Road Network Operations
& Intelligent Transport Systems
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Reporting the Results


The following key principles are useful to follow in reporting the results of monitoring and evaluation.


Consider the audience for the results. Separate reports may be useful for different stakeholders. Policy makers may require an overview of results and a summary of the implications. Practitioners may benefit from a more detailed technical report. It may be appropriate to develop an information leaflet, web page or news article to summarise some of the main impacts of the ITS for the general public.


Make sure that the results are reported in a transparent way, easy to understand and easy to compare with other studies. Include details of the statistical confidence in quantitative results – where this is appropriate. Provide background supporting information about the context of the scheme (perhaps include references to other sources for further background information) to help users transfer the results to other contexts.


Include both positive and negative impacts to provide a balanced report. Ensure that both qualitative and quantitative impacts are reported – and avoid giving the impression that more value is placed on indicators than can be readily be quantified. For example, some impacts can be converted into monetary values and combined with others to provide an overall ratio of costs to benefits. This will not be possible for all indicators – but those that cannot be measured in this way should also be reported. Frameworks such as ‘planning balance sheet’ and ‘multi-criteria analysis’ can be used to summarise results.


Make the results widely available so that decision makers and practitioners elsewhere can learn from them. This will help to build a knowledge base for evaluating ITS and help to reduce the time and effort involved in planning, implementing and evaluating other schemes.

Results can be published through journals, presentations at conferences, webinars, or by submitting reports to web sites that publish case study. Potential platforms include the:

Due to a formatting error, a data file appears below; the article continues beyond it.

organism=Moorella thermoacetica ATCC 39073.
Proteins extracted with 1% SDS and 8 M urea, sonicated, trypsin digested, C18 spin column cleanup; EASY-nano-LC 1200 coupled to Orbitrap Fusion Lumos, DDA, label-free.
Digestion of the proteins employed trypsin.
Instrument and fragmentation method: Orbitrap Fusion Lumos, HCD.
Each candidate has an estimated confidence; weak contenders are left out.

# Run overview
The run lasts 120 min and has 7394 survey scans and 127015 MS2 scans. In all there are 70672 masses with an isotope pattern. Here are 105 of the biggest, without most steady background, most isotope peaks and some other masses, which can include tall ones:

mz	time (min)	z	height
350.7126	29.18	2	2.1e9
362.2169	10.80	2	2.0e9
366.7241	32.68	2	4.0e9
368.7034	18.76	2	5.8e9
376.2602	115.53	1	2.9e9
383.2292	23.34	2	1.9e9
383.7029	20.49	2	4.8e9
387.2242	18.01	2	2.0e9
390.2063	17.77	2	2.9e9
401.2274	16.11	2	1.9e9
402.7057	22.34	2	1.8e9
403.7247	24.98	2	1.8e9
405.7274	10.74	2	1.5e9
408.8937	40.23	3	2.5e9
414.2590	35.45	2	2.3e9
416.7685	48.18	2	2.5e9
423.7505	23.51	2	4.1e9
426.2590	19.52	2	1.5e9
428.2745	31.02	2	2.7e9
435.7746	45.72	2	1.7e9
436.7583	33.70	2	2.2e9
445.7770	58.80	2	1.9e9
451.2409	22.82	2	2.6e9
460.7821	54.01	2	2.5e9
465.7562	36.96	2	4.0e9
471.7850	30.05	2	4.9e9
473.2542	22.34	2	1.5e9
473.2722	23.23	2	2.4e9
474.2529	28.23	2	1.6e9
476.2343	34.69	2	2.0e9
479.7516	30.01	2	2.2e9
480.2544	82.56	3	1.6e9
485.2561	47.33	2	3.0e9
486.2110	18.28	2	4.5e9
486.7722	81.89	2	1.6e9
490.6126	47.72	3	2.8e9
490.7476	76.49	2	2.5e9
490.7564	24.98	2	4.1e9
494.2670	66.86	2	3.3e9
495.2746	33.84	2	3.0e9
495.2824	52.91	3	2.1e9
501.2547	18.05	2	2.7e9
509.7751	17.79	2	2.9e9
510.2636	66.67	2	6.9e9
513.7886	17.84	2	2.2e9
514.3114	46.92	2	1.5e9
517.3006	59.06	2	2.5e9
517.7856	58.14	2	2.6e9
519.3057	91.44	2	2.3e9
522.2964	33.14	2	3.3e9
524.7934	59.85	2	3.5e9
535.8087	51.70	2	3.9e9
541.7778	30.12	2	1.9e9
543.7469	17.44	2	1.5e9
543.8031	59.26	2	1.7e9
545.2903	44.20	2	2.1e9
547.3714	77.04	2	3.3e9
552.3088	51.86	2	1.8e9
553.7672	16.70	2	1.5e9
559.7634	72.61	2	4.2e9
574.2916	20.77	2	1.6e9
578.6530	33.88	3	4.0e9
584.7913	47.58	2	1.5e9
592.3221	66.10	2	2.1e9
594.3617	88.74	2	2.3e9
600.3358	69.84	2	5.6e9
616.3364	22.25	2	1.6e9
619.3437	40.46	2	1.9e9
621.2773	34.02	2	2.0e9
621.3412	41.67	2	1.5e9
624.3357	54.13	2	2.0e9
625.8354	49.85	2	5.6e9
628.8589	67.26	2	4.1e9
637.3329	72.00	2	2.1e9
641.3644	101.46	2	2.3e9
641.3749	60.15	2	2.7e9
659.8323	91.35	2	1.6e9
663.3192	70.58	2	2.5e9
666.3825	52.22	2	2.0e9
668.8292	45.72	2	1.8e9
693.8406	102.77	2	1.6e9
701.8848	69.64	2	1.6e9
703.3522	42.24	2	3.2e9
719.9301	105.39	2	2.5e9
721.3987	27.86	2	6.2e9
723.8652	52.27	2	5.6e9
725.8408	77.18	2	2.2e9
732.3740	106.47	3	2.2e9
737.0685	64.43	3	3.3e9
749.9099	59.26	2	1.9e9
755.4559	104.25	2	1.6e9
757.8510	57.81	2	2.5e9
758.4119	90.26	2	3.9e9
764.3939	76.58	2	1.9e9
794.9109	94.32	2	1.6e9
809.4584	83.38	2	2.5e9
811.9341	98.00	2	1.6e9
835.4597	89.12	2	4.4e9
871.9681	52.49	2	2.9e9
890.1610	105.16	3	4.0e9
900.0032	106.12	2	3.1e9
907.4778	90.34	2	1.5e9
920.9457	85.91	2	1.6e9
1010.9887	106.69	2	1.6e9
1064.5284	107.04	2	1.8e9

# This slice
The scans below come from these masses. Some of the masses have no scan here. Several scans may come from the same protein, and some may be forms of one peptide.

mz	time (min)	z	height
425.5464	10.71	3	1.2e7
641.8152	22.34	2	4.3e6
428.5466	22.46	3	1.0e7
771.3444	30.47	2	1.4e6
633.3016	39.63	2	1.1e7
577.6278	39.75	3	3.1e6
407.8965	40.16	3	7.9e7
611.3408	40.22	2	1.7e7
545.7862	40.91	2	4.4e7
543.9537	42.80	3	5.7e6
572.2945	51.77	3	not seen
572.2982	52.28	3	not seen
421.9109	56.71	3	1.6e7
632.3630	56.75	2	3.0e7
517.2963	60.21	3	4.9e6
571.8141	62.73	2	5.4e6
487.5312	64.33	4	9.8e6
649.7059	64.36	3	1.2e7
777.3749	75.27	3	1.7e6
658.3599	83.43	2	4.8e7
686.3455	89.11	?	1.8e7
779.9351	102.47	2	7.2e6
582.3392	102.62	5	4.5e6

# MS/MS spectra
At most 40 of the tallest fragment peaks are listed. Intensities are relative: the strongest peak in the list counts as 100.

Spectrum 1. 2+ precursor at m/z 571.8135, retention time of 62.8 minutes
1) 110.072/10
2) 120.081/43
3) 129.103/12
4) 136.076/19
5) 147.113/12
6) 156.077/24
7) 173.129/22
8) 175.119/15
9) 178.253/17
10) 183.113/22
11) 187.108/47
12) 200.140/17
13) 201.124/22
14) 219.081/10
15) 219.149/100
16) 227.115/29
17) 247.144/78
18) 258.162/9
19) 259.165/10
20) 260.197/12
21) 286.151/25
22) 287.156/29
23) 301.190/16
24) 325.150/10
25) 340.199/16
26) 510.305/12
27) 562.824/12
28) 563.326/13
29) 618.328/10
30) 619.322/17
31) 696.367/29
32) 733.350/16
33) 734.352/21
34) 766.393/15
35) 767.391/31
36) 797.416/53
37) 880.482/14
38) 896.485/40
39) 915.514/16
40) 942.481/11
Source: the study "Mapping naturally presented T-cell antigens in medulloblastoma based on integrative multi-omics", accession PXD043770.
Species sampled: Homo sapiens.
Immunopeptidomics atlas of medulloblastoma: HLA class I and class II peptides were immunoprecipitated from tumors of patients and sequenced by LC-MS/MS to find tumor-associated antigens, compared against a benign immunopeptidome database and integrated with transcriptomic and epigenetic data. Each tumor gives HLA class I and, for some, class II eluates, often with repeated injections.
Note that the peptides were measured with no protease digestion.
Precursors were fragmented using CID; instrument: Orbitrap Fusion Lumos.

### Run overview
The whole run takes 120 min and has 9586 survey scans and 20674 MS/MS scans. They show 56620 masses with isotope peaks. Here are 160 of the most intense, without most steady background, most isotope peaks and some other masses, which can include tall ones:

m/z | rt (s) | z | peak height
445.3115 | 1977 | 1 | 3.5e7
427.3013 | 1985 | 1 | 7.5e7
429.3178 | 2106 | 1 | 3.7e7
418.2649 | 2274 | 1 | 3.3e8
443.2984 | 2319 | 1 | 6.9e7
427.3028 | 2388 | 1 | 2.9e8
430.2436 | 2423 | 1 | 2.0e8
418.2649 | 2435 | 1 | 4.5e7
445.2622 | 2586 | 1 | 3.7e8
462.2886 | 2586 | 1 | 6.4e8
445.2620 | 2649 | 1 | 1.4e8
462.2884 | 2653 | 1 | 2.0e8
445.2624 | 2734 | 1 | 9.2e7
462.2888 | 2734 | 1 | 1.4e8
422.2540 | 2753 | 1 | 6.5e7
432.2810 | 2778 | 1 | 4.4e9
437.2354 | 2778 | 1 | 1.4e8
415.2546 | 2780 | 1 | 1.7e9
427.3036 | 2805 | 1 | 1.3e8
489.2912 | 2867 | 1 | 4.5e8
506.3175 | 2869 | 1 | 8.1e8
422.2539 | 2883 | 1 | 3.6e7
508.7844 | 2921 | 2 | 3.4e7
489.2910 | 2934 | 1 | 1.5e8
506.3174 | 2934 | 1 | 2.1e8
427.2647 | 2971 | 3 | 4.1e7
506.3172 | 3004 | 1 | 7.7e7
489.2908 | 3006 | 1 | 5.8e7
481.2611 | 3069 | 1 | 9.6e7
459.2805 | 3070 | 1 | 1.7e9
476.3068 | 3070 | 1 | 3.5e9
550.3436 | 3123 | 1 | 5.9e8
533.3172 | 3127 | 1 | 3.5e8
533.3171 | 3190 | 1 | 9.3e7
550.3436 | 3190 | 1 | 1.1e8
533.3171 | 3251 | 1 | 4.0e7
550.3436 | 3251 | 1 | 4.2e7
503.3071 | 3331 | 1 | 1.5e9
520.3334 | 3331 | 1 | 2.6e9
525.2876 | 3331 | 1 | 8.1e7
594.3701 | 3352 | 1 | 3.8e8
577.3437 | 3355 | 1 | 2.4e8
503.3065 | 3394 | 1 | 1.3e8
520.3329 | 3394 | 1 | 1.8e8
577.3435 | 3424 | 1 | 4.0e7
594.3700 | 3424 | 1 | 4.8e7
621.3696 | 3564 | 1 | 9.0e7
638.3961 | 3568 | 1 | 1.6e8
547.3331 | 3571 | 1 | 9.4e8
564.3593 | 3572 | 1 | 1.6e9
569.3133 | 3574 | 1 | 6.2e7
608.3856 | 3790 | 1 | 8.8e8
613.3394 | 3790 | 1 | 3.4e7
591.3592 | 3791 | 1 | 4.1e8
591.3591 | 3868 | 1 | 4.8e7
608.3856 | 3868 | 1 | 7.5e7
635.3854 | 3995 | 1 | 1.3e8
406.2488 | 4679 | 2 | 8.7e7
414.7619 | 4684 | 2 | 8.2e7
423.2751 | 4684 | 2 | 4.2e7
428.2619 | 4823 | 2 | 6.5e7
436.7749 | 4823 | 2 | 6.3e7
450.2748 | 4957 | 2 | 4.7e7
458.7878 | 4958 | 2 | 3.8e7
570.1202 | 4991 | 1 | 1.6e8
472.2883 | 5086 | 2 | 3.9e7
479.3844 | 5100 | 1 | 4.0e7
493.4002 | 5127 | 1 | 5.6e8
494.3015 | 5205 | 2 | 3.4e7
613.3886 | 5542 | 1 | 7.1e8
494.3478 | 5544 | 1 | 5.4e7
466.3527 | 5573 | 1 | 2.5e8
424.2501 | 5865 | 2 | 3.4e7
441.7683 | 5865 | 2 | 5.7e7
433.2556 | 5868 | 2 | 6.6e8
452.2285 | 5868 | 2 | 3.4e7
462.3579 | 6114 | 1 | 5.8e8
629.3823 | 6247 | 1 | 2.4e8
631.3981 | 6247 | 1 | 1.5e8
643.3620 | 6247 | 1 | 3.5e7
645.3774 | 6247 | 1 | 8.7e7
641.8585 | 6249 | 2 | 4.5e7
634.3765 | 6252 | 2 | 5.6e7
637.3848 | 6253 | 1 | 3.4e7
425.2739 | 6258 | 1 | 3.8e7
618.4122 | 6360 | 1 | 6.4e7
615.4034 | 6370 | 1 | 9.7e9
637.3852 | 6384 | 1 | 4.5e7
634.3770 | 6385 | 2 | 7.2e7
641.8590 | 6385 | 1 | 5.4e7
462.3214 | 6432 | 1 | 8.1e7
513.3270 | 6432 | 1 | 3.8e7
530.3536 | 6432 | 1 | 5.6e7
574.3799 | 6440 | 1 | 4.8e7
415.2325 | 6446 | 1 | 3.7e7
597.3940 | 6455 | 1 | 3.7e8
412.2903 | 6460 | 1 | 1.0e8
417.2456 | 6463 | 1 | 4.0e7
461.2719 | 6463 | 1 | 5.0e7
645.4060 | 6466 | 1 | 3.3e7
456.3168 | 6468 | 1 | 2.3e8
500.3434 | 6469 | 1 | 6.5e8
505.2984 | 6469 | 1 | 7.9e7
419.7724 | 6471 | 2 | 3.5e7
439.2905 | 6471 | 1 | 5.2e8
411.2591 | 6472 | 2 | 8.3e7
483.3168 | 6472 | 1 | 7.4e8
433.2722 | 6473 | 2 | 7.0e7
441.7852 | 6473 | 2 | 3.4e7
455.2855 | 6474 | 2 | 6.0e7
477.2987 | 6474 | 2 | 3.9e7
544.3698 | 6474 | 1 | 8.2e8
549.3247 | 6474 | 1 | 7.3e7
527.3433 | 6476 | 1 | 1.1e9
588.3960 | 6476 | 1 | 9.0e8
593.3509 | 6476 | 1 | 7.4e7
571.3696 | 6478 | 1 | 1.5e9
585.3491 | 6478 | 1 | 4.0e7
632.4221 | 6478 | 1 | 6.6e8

The following topics are useful to cover in any technical report of evaluation results (which may also include further information as appendices:

  • overview or Executive Summary
  • description of the problem
  • description of the ITS
  • description of the evaluation
  • results: technical performance, user acceptance, impact assessment, financial assessment
  • comparisons with experiences of similar ITS – if possible in similar contexts
  • transferability of results: local issues and factors which may affect whether similar results can be achieved in other schemes

Sources of guidance on evaluation planning and reporting.

There are several sources of guidance on writing evaluation plans and reporting results:

  • the UK Department for Transport’s ITS Toolkit includes advice on planning evaluation and reporting results in the section on ‘Feeding back results’
  • the EasyWay Handbook on Evaluation Best Practice includes guidance on planning evaluation with an evaluation checklist, relevant impacts and indicators for different ITS services, recommended indicators and a structure for reporting results. See EU ITS Portal
  • the EasyWay Project Evaluation Guidelines for ITS on European road networks include guidance on planning and conducting monitoring and evaluation, with details of how the recommended process has been applied in a specific project – and a diagram summarising the approach to the evaluation. See EU ITS Portal
  • in Finland, the guidelines for the evaluation of ITS projects provide guidance on different types of indicator and evaluation methods. It includes four summary evaluation reports and describes the stages involved in applying the approach
  • in the Netherlands, the guidelines for ITS evaluation include an outline of the contents of an evaluation plan
  • a collection of papers from the Victoria Transport Policy Institute in Canada provides examples and guidance on evaluation in transport (not specifically ITS)
  • the World Bank’s guidance on evaluation includes planning the evaluation, developing performance indicators and reporting results. It includes evaluation questions on institutional issues such as governance, partnerships and financing
Reference sources

No reference sources found.